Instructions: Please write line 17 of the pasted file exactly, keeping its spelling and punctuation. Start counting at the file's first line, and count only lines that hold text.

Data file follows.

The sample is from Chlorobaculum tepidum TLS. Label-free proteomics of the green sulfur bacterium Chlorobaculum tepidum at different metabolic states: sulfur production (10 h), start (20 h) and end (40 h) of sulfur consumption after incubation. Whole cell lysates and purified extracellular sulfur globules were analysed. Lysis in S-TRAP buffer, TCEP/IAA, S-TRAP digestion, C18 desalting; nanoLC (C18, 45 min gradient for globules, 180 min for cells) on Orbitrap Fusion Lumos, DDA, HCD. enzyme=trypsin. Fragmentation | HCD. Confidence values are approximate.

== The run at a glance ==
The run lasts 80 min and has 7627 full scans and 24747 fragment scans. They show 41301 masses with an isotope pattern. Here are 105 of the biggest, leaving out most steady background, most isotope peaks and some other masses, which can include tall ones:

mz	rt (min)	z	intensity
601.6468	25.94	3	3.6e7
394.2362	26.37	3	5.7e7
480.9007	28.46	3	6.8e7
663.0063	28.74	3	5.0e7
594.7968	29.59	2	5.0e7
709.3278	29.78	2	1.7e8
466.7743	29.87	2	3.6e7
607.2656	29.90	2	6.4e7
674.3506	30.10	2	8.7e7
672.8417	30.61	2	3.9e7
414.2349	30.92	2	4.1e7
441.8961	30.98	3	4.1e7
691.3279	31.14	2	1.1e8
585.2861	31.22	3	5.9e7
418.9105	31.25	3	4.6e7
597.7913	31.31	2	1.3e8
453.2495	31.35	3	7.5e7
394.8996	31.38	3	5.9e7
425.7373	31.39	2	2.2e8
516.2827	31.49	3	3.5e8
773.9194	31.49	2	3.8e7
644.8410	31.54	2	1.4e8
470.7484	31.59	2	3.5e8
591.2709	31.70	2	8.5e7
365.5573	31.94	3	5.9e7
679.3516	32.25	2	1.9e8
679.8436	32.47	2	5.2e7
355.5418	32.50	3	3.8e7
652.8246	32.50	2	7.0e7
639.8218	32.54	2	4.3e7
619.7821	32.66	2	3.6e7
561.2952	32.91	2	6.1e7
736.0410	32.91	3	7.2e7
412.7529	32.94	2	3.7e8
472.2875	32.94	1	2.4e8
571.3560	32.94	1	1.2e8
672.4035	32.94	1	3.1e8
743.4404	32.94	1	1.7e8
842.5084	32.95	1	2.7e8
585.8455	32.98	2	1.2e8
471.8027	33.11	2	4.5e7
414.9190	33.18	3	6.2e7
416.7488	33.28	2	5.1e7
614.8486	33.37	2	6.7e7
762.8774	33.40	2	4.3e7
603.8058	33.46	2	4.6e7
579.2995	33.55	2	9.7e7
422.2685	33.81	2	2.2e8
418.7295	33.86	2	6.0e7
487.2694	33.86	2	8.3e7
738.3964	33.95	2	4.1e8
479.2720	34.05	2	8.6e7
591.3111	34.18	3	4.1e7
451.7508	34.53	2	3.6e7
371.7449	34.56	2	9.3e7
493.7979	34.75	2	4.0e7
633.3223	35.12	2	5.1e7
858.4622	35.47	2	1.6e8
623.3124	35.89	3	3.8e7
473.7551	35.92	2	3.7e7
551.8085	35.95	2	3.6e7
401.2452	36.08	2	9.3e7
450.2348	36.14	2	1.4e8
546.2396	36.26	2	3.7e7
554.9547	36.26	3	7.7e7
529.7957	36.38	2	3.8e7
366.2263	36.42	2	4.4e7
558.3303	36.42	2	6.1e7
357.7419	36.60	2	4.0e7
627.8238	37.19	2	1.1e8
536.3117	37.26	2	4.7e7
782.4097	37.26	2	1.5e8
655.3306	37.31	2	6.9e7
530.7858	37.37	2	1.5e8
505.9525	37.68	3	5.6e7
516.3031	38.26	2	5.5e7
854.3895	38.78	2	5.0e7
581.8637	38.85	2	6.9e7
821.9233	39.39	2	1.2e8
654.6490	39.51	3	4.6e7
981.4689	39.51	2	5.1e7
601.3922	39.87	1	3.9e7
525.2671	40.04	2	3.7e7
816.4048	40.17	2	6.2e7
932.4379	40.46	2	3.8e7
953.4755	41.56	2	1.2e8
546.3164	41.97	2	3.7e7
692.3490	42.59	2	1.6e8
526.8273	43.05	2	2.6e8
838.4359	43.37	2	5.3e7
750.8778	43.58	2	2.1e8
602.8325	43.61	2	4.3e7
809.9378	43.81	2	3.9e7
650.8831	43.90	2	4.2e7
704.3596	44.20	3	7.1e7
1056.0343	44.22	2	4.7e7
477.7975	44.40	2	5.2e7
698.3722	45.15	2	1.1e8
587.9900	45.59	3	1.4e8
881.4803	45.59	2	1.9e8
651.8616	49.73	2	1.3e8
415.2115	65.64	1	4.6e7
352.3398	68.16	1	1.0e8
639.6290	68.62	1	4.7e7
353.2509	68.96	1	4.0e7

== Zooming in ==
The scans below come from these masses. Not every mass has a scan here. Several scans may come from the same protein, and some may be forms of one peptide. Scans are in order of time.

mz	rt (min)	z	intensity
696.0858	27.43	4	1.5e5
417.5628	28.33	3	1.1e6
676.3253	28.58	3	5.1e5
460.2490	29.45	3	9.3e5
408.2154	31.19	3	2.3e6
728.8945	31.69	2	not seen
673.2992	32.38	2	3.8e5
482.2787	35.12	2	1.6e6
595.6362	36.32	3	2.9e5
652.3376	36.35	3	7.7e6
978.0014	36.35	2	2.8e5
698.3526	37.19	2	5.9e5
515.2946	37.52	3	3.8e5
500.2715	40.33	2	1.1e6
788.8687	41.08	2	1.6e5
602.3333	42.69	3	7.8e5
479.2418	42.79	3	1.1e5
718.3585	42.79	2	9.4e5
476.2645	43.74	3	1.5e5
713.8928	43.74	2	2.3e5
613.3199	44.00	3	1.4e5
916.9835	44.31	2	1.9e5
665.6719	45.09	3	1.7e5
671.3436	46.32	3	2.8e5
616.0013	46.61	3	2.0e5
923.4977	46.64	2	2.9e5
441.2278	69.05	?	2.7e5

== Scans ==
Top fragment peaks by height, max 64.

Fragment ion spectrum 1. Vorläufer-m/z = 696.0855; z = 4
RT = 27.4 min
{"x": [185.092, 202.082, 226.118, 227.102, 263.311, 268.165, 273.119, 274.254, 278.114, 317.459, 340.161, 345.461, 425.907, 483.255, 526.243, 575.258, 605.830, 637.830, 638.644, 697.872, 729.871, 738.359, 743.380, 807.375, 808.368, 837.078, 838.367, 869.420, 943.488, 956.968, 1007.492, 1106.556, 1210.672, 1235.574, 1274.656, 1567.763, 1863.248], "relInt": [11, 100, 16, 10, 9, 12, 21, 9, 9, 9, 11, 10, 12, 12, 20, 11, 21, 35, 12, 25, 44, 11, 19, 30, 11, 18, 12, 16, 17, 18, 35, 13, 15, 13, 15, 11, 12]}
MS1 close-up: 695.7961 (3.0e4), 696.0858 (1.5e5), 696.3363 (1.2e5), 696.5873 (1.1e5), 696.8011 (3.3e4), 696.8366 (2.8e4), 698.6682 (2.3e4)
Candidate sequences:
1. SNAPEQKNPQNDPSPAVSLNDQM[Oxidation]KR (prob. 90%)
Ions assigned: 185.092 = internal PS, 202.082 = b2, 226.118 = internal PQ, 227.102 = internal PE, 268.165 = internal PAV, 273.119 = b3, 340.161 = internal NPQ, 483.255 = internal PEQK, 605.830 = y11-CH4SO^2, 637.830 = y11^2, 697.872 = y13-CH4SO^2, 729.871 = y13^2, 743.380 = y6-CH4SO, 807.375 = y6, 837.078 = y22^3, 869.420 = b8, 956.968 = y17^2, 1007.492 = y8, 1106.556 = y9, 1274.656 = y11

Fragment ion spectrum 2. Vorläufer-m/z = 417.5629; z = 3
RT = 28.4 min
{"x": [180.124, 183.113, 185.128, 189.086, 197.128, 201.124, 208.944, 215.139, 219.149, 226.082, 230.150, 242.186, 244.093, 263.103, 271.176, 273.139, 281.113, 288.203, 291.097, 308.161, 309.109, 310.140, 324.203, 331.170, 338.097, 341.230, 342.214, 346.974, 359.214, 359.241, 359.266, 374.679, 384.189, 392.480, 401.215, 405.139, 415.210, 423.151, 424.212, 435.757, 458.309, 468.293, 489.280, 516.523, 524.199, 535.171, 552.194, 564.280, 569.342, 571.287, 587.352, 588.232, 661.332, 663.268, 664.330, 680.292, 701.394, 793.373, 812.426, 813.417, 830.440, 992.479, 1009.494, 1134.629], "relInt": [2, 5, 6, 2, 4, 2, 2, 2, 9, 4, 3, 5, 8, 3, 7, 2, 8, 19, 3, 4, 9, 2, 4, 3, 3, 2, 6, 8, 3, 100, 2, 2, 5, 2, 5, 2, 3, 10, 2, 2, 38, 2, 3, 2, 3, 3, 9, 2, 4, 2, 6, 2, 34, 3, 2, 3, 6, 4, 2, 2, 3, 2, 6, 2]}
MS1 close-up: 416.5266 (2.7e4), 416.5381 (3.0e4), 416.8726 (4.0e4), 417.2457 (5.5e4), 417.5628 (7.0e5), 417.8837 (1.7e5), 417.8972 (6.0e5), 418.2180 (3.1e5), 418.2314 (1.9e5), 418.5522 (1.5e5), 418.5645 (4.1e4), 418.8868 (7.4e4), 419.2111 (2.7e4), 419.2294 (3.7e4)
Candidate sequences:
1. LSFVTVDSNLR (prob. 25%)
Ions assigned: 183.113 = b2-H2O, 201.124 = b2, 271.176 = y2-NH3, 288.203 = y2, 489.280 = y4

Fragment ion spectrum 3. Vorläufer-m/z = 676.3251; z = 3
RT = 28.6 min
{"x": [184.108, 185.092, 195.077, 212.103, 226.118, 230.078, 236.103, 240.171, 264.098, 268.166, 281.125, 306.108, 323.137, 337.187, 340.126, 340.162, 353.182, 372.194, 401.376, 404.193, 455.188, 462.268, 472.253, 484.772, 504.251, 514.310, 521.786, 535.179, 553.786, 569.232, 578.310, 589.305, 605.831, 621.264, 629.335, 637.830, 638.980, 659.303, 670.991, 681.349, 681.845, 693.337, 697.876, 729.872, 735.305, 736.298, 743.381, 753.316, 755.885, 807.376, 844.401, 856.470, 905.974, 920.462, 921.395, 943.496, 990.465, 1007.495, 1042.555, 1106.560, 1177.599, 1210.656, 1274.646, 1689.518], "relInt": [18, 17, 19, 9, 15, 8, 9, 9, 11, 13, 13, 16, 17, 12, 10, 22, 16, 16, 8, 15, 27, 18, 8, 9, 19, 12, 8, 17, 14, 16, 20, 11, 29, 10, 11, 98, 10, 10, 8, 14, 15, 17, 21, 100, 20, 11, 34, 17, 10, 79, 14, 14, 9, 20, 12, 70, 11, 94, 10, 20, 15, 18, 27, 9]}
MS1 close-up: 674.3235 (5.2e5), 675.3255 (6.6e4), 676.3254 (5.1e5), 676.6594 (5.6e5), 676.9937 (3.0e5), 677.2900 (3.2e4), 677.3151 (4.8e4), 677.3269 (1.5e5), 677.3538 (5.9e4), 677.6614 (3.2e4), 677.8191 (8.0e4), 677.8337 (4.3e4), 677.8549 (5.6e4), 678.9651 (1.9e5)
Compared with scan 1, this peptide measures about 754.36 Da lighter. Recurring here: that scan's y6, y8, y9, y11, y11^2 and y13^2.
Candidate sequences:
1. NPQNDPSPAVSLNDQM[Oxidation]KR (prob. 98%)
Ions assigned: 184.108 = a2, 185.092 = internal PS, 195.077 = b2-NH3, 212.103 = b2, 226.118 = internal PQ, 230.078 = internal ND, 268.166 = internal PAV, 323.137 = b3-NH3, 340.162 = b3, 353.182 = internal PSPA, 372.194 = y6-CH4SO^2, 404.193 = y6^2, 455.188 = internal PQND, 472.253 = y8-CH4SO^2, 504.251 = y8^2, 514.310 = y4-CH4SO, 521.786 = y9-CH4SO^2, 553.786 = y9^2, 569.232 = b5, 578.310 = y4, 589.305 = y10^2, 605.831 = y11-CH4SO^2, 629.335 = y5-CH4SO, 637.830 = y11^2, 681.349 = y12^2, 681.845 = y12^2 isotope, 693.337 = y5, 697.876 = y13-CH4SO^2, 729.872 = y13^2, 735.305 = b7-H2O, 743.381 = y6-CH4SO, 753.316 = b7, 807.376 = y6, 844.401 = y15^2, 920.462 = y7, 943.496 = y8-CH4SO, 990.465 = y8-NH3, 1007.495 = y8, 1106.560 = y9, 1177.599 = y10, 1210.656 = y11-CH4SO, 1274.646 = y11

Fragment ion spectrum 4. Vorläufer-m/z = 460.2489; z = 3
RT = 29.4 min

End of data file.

691.3279	31.14	2	1.1e8